Former Lady Monarch's Pen is as Mighty as Her Jump Shot
By ODU Athletics
Oct. 8, 2010
Natalie Diaz is worried about her voice.
Not long after arriving in Norfolk this week from her home in Arizona's Mojave Valley, she felt a cold coming on. Now her throat is feeling raw. She's developed a cough.
Ordinarily, this would be trivial. But Diaz, at Old Dominion for the 33rd annual Literary Festival, was anxiously anticipating her appearance at 4 p.m. Friday at the Village bookstore. There, she read read poetry from her forthcoming first collection.
Turning her head to cough, she said, "This isn't good timing. I hope it doesn't get worse."
Naturally, she wants to be on her best game for her return to ODU, where she's remembered as an outstanding leader and all-conference guard on the Lady Monarchs basketball teams of the late '90s.
Serious poetry came later, after graduation and four seasons of pro basketball in Europe. Now the young woman of Native American ancestry, who was raised on a Mojave reservation in California, says she writes free verse and short stories about "the things that keep me up at night."
Most of the people she recognizes who have seen her around campus during this visit "don't even know I write," she said. Former ODU teammates "were kind of shocked" to learn what she's doing now. Whereas "in the writing world," she added, "nobody knows me as a basketball player."
In 2004, she was between pro seasons, having already signed a contract to play in Israel, when she shredded her knee in a pickup game at ODU. That resulted in some deep reflection, which led to her enrolling in ODU's Master of Fine Arts program. For the first time, she was "fully into" being a student, "instead of just, 'I'm here for the basketball.'"
But her undergrad years weren't all parties and hoops. One of the classes that engaged her was a creative writing course taught by Tim Seibles, who before becoming a professor and the author of five books of poetry, had played football at Southern Methodist.
"He wasn't just a writer," Diaz said. "He was a normal person. He played pickup ball with us at lunch time."
The seed was planted, but wouldn't take root until her basketball career was played out.
"From the beginning, she had an exceptional imagination," Seibles said. "To have such an interesting mind residing in the body of such a good jock; that's not a normal combination."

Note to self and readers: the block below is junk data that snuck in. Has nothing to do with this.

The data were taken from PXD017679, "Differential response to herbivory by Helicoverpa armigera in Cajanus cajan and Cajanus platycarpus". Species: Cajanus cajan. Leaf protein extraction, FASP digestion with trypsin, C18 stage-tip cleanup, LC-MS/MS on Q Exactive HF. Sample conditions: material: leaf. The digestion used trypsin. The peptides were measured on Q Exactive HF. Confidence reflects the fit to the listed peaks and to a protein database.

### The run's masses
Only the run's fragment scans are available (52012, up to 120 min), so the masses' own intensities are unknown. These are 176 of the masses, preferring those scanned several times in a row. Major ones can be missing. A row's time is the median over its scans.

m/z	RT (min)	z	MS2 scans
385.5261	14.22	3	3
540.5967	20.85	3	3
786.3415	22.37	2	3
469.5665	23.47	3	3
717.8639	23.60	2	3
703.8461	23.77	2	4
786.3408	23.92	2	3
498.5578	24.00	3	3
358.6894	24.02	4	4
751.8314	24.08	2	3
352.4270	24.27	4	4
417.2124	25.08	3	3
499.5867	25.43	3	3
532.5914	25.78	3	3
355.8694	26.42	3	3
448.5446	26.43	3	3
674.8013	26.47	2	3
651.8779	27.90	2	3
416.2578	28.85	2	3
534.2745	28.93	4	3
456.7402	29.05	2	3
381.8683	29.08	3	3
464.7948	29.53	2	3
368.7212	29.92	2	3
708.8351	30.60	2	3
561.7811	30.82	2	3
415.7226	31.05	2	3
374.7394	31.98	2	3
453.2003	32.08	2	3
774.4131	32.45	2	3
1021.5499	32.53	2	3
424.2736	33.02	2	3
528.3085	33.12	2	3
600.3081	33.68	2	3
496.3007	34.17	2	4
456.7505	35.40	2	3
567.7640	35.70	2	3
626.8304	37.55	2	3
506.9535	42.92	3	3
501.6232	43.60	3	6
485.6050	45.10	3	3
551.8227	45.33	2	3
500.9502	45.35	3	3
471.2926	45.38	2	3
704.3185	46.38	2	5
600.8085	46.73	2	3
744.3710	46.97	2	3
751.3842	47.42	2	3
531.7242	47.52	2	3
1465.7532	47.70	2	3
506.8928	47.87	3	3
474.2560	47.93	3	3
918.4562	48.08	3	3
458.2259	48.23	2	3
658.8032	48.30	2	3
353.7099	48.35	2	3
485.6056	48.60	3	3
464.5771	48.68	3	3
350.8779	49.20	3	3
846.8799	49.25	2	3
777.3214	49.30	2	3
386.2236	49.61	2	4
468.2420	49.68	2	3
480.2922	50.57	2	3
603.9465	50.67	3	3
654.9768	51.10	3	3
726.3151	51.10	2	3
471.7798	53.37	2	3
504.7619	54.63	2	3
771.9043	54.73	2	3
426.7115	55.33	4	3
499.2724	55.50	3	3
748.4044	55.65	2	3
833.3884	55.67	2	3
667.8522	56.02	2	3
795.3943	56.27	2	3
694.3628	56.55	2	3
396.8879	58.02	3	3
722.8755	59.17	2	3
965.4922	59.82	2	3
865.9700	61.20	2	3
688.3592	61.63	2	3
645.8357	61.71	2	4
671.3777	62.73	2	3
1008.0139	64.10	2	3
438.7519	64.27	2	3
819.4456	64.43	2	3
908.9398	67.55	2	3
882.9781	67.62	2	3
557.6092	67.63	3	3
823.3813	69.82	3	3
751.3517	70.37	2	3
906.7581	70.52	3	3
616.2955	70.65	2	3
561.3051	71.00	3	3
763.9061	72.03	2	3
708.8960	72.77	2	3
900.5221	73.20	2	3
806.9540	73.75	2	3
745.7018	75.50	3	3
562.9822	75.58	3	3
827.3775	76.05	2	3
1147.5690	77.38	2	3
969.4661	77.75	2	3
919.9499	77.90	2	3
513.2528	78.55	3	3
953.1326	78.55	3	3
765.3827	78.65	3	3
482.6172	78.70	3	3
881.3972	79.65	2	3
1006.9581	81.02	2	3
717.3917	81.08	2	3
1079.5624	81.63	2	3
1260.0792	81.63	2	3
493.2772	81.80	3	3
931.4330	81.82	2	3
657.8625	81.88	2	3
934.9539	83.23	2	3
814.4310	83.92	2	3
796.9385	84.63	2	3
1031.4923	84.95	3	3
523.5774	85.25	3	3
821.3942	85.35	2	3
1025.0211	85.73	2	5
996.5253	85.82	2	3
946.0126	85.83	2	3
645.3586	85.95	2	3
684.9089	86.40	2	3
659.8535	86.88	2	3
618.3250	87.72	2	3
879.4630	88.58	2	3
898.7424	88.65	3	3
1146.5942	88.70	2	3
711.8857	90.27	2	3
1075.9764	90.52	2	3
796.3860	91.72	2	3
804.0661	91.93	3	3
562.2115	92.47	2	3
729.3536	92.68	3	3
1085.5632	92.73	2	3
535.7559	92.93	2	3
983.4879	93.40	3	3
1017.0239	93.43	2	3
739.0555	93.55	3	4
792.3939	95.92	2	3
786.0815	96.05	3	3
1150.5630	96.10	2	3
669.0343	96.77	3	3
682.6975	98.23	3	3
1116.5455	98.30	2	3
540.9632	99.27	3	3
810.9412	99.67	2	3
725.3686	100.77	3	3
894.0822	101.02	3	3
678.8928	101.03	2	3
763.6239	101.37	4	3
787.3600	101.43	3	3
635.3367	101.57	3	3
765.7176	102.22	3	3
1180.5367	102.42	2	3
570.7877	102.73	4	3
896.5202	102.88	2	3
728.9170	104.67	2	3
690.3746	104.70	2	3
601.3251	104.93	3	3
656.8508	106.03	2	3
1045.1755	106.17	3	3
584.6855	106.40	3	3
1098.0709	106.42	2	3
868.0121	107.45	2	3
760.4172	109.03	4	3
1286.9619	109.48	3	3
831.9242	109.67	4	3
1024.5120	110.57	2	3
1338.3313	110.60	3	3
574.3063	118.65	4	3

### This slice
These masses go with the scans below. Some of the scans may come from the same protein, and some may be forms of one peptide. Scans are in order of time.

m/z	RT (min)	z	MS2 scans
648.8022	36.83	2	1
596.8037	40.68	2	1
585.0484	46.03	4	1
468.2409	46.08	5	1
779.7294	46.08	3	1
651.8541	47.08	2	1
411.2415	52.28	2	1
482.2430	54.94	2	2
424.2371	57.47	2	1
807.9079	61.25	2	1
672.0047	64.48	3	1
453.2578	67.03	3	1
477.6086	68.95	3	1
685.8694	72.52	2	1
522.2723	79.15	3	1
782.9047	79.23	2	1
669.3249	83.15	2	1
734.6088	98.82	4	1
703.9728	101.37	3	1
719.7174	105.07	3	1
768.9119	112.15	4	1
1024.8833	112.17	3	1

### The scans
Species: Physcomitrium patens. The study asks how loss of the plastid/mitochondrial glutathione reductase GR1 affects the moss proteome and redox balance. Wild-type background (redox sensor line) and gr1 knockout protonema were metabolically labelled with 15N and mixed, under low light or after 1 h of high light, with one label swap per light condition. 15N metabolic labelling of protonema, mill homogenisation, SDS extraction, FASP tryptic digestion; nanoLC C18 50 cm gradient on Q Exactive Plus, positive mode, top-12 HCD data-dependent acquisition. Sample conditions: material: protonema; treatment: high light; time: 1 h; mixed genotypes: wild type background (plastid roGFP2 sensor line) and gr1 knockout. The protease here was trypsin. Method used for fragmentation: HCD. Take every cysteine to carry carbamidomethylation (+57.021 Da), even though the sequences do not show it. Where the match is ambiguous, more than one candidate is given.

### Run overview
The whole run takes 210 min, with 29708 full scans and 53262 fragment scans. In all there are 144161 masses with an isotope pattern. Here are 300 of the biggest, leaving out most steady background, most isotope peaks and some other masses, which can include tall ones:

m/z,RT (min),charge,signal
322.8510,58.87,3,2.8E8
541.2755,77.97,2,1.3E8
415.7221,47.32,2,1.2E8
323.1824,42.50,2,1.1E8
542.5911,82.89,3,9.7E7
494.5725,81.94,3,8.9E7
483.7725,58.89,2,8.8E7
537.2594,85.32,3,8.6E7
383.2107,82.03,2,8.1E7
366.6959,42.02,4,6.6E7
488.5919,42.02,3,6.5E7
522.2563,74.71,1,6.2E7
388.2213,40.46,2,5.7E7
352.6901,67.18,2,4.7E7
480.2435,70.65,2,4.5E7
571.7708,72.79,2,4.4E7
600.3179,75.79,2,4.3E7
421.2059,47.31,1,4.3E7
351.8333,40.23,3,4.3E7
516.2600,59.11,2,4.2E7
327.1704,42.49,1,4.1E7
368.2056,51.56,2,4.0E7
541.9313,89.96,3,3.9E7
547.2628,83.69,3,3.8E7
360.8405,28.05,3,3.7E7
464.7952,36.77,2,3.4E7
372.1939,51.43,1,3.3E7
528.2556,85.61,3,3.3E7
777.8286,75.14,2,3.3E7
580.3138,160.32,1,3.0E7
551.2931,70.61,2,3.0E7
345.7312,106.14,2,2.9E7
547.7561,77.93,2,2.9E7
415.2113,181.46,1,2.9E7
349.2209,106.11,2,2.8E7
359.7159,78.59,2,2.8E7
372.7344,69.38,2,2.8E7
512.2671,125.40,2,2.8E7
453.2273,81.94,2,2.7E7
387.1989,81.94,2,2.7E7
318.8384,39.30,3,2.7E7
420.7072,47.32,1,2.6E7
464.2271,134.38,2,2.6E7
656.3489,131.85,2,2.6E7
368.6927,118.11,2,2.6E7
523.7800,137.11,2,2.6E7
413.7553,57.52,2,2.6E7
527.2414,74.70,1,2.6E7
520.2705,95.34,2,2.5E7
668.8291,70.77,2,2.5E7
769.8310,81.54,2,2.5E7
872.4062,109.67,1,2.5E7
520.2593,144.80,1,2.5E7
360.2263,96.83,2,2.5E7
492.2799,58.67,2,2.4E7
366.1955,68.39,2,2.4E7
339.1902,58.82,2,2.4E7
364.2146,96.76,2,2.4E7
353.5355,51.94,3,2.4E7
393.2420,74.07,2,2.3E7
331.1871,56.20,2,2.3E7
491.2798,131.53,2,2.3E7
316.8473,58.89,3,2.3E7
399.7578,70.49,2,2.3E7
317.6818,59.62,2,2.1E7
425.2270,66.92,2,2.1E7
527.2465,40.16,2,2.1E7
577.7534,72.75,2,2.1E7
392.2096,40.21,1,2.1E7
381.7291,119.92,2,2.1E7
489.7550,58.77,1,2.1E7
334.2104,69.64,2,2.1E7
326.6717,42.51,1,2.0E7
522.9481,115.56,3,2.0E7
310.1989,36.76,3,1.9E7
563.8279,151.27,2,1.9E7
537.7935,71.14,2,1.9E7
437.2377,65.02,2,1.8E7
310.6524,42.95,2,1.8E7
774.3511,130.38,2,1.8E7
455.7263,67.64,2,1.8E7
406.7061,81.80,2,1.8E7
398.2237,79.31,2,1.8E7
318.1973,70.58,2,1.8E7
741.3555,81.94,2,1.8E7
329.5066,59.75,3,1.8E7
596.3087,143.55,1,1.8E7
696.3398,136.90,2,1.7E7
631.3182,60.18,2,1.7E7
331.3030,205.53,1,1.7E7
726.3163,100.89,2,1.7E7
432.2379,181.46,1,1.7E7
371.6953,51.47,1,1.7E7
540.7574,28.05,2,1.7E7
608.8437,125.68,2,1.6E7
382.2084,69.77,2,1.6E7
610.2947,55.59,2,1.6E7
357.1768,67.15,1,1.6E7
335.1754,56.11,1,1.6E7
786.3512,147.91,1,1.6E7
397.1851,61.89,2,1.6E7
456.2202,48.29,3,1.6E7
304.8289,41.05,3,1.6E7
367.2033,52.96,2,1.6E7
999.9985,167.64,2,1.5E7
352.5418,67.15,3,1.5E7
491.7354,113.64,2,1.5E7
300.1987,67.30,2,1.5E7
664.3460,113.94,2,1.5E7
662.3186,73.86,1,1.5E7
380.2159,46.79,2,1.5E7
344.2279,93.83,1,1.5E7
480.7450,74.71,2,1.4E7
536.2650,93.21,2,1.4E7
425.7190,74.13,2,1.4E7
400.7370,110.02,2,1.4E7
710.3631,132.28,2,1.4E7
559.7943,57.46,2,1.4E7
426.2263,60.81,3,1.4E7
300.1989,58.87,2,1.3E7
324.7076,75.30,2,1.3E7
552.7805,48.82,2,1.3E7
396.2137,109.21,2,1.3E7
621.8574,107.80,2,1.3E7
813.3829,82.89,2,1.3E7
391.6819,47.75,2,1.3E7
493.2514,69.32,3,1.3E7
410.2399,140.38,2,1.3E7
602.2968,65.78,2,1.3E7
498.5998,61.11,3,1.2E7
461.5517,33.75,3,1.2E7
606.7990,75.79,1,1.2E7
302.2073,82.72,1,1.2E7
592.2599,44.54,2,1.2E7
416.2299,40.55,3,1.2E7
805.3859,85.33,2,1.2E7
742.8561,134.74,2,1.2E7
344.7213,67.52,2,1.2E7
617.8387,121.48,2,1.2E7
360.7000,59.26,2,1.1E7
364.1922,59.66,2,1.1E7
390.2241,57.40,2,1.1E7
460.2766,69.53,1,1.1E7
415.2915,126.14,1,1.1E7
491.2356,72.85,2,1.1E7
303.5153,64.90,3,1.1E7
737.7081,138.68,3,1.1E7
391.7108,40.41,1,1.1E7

In subtle ways, Diaz said, she finds connections between basketball and her poetry. "I'm able to pour myself into writing like I did with basketball," she said. "Like with basketball, you have routines. You have to write when you don't want to. And writing can be pretty physical. When I write, I sweat."
Many of Diaz's writing themes are pulled from her experiences of growing up on the reservation in a two-bedroom house with her parents and eight siblings. One brother battles a drug addiction. Another served in the Army in Afghanistan. Two more are tribal police officers.
"The reservation is very similar to the inner city," she said. "A lot of the same problems - violence, alcohol, drugs, gangs."
As a child, basketball allowed Diaz to "slide back and forth" between the reservation and the outside world.
Basketball would eventually take her to Turkey, Sweden, Austria, Portugal and Spain, and would give her a second home for several years in Hampton Roads.
But recently, feeling the tug of her heritage, she returned to the reservation. For nine months she's been living in a house just outside of Fort Mojave, where she works for the tribal council to document and preserve the native culture and language.
The Mojave culture is "close to dying," said Diaz, who has been trying to learn as much as she can from the handful of elders on the reservation who still speak the language.
"You realize," she said, "that there are so many things you've been missing because you don't know the language."
Diaz's latest passion adds another twist to her unconventional route into the literary world.
"People find it odd that I'm from the reservation and that I've played basketball," she said. "Sometimes it kind of overshadows the poetry, but that's OK."
After apologizing for a short coughing jag, Diaz described her writing, "Me making sense of things or me giving in to the fact that I can't make sense of things."
As a young artist, she's finding her voice.
She doesn't want to lose it today.